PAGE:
herpangina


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herpangina

 [herp″an-ji´nah]
an infectious disease caused by either group A or B coxsackievirus or by echoviruses, chiefly affecting young children in the summer, and characterized by vesiculoulcerative lesions on the mucous membranes of the mouth and throat, dysphagia, fever, vomiting, and prostration.
Miller-Keane Encyclopedia and Dictionary of Medicine, Nursing, and Allied Health, Seventh Edition. © 2003 by Saunders, an imprint of Elsevier, Inc. All rights reserved.

her·pan·gi·na

(her-pan'ji-nă),
A disease caused by types of Coxsackievirus and marked by vesiculopapular lesions about 1-2 mm in diameter that are present around the fauces and soon break down to form grayish yellow ulcers; accompanied by sudden onset of fever, loss of appetite, dysphagia, sore throat, and sometimes abdominal pain, nausea, and vomiting.
[G. herpēs, vesicular eruption, + L. angina, quinsy, fr. ango, to strangle]
Farlex Partner Medical Dictionary © Farlex 2012

herpangina

An acute painful infection of the mouth of young children, typically caused by coxsackie virus A, less commonly by coxsackievirus B or echoviruses. Herpangina has also been used for recurrent herpetiform ulcers lesions, including canker sores (recurrent aphthous stomatitis).
Segen's Medical Dictionary. © 2012 Farlex, Inc. All rights reserved.

herpangina

Infectious disease A coxsackievirus infection characterized by a prodrome with fever, sore throat, headache, followed by painful papules that ulcerate. See Coxsackievirus.
McGraw-Hill Concise Dictionary of Modern Medicine. © 2002 by The McGraw-Hill Companies, Inc.

her·pan·gi·na

(hĕr-pan'ji-nă)
A disease caused by types of Coxsackie virus and marked by vesiculopapular lesions around the fauces that break down to form grayish yellow ulcers.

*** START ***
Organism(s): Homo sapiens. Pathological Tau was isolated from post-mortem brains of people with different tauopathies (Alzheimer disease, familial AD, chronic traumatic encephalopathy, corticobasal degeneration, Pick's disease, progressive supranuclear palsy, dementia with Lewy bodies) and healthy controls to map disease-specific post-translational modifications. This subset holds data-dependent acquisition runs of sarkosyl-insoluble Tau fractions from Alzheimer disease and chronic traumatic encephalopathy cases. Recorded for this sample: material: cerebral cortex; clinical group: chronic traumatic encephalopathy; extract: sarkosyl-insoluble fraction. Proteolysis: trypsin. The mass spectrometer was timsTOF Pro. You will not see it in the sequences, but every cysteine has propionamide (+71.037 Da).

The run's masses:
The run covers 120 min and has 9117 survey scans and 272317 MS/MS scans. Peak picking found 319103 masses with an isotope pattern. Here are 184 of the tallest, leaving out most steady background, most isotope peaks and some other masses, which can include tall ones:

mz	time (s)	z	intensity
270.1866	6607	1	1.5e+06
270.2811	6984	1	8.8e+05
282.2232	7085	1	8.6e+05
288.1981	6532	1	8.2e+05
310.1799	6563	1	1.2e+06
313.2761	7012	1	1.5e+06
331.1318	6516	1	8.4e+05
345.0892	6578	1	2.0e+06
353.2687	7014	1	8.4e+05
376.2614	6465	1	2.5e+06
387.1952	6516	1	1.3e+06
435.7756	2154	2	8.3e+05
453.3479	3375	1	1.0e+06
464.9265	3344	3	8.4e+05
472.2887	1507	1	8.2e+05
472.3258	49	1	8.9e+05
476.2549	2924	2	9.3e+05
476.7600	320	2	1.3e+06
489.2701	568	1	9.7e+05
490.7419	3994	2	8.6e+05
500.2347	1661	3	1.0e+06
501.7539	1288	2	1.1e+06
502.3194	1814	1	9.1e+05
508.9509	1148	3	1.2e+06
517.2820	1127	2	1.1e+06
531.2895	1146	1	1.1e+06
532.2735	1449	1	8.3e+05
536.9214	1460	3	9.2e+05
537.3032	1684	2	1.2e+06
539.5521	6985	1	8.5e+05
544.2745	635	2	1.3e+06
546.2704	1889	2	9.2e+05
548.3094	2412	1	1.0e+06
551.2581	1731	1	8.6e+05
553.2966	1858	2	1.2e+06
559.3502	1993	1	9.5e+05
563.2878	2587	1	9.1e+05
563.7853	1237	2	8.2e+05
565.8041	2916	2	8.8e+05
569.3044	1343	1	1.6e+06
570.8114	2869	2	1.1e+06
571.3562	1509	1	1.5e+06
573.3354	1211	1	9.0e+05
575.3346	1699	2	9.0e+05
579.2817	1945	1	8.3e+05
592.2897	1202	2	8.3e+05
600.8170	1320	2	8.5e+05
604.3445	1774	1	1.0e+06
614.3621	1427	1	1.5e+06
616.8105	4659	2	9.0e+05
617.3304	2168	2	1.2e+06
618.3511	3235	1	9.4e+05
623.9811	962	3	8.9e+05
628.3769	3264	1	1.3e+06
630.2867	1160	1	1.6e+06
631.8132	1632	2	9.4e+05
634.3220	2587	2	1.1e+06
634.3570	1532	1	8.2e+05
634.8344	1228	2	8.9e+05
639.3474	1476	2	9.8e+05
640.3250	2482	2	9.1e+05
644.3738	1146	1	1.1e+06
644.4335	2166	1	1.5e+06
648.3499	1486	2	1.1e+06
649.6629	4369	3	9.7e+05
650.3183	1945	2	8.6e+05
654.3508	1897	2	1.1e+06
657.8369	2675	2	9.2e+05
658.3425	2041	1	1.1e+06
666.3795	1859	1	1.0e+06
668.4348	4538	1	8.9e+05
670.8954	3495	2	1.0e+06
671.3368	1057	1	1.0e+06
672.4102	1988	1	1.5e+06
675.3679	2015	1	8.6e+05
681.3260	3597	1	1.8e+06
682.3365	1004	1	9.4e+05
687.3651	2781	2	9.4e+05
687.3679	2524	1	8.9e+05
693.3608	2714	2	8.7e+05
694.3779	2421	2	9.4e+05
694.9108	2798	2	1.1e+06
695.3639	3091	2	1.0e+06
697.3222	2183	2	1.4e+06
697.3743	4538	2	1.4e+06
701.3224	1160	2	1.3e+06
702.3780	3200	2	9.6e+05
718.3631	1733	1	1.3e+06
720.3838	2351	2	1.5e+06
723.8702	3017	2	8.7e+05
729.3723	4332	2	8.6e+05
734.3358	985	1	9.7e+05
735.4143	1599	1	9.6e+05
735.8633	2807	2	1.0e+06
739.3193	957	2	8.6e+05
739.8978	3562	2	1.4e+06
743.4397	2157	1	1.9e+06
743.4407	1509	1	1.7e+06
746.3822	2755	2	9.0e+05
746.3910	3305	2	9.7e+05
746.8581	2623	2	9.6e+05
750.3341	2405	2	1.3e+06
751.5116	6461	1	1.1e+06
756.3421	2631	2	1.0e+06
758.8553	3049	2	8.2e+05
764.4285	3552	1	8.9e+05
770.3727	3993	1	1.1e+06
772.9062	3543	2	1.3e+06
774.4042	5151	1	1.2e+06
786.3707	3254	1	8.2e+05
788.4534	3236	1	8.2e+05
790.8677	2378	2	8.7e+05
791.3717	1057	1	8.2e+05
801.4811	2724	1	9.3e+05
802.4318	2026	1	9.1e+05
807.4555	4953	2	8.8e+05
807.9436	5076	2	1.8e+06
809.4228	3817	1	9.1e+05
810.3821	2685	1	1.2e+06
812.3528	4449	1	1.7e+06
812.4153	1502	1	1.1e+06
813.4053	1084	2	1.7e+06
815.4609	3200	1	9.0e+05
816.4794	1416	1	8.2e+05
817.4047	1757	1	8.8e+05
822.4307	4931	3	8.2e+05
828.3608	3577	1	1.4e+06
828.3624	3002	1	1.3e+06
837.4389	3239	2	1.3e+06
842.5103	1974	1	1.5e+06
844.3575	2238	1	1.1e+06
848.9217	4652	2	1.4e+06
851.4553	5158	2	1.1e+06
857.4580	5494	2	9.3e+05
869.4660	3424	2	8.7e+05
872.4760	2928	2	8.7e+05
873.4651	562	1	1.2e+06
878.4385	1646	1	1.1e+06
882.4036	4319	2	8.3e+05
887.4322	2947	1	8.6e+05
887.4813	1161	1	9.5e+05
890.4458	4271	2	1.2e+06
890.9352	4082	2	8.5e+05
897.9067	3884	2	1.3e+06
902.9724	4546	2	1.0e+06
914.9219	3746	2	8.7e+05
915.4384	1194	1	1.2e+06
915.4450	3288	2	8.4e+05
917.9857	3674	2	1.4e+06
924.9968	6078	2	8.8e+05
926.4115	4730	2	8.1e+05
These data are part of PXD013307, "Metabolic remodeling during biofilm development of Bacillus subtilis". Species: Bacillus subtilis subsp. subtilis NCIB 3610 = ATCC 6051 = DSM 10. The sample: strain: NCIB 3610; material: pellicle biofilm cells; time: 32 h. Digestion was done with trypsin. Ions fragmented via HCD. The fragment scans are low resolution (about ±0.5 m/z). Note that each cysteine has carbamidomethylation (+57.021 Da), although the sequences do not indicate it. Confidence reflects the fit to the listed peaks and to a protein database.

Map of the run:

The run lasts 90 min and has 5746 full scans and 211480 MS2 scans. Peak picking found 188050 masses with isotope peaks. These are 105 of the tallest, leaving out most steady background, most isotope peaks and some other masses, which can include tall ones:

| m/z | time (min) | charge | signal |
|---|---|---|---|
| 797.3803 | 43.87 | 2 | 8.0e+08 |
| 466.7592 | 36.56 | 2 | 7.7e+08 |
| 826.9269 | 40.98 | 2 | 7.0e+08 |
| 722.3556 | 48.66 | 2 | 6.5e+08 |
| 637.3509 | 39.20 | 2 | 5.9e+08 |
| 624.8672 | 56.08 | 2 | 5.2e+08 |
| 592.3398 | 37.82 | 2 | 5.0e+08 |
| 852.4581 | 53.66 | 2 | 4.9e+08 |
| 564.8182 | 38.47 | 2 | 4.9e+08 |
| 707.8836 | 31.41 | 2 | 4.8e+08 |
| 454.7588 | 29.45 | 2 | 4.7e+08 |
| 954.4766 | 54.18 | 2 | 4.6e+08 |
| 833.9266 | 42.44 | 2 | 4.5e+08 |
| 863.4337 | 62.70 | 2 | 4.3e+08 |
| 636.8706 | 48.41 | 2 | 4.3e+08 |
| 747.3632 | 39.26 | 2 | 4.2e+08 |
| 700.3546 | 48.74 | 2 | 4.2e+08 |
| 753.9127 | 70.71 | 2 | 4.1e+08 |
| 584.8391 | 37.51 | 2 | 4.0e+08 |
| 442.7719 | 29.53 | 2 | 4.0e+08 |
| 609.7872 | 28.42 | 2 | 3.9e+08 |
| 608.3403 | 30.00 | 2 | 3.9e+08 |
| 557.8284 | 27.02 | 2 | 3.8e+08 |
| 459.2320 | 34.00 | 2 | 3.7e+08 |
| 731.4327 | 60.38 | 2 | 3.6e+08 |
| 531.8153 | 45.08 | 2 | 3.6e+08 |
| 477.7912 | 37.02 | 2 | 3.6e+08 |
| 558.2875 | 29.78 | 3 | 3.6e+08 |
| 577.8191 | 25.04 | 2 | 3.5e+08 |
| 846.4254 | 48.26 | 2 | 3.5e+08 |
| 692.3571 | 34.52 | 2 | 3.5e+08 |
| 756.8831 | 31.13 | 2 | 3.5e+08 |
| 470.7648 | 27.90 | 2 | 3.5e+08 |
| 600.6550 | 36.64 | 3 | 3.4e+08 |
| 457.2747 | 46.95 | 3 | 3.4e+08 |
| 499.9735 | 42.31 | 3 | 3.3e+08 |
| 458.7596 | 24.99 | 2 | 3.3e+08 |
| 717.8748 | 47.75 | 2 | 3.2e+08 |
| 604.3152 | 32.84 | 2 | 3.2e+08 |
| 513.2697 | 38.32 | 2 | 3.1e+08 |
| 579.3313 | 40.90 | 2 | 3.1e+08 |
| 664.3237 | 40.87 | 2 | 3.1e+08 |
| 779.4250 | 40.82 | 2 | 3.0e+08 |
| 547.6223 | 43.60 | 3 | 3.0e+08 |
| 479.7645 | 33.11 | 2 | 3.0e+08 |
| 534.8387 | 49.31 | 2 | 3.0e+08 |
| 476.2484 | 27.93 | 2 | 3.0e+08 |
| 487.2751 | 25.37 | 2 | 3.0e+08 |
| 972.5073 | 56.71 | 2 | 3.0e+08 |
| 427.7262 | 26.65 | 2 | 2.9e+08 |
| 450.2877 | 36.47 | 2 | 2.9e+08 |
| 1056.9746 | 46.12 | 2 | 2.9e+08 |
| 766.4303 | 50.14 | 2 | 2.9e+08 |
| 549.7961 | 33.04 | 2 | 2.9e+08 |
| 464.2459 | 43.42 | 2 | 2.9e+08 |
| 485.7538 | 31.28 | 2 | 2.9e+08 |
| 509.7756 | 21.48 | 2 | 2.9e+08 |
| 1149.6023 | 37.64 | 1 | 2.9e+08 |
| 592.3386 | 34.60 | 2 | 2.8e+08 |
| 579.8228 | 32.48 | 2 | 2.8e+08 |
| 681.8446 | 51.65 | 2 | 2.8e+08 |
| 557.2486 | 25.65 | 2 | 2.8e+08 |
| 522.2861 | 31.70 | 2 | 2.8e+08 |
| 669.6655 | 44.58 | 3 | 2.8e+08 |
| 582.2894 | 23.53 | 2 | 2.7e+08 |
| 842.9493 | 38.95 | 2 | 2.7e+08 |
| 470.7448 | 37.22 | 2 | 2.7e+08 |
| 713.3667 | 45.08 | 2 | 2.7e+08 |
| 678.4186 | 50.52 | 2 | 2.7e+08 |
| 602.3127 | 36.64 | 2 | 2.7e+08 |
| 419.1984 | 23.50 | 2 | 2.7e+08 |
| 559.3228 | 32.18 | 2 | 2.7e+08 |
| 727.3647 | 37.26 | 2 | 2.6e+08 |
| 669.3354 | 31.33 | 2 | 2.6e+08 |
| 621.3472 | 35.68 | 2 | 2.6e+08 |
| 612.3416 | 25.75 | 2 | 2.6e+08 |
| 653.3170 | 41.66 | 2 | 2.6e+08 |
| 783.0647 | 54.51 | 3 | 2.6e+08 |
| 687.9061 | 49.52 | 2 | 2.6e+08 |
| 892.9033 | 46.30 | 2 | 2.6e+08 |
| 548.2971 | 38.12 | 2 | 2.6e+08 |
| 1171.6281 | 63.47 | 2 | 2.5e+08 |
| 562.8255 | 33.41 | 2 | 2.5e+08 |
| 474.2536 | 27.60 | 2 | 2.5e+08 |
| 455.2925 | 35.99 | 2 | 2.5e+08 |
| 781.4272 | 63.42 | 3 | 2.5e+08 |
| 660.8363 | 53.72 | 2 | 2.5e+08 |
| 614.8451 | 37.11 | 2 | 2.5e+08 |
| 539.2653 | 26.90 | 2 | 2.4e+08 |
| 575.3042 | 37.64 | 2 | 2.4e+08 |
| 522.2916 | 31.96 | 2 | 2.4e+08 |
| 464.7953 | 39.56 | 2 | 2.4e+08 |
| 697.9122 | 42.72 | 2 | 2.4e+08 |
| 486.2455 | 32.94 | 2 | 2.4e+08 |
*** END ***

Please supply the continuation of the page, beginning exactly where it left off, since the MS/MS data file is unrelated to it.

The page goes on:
Medical Dictionary for the Health Professions and Nursing © Farlex 2012

herpangina

A virus infection mainly affecting children under 7 and featuring fever, severe sore throat, loss of appetite (anorexia), and greyish-white blister-like spots on and around the tonsils. Herpangina is caused by a coxsackie virus and is similar to HAND, FOOT AND MOUTH DISEASE.
Collins Dictionary of Medicine © Robert M. Youngson 2004, 2005

her·pan·gi·na

(hĕr-pan'ji-nă)
Disease caused by Coxsackievirus marked by vesiculopapular lesions about 1-2 mm in diameter that are present around the fauces and soon break down to form grayish yellow ulcers.
Medical Dictionary for the Dental Professions © Farlex 2012
References in periodicals archive ?
Epidemiologic features of hand-foot-mouth disease and herpangina caused by enterovirus 71 in Taiwan, 1998-2005.
Seasonal models of herpangina and hand-foot-mouth disease to simulate annual fluctuations in urban warming in Tokyo.
Poovorawan, "Prevalence of human enterovirus among patients with hand, foot, and mouth disease and herpangina in Thailand, 2013," SoutheastAsian Journal of Tropical Medicine and Public Health, vol.
For non-enveloped viruses HRV14 (responsible for the majority of acute respiratory infections in both children and adults) and coxsackievirus type 9 (CA9--tend to infect the skin and mucous membranes, causing herpangina, acute haemorrhagic conjunctivitis, and hand-foot-and-mouth (HFM) disease) were included in the analyses.
CV including CVA and CVB mainly leads to herpangina and human heart disease, especially viral myocarditis (VMC).
Infective included the bacterial, fungal and viral diseases; such as primary herpetic gingivostomatitis, herpes zoster, herpangina, infectious mononucleosis, acute necrotizing ulcerative gingivitis, tuberculosis, syphilis, actinomycosis and HIV infection.
Herpangina usually affects children, but also adults.
poliomyelitis, aseptic meningitis, hand-foot-mouth disease, herpangina and acute haemorrhagic conjunctivitis.
We categorized the doctors' diagnoses into (a) upper respiratory tract infections (URI), comprising URI, pharyngitis, and tonsillitis; (b) lower respiratory infections (LRI), including bronchiolitis, bronchitis, bronchopneumonia, or pneumonia; and (c) herpangina (if an oral ulcer over the throat or uvula was present).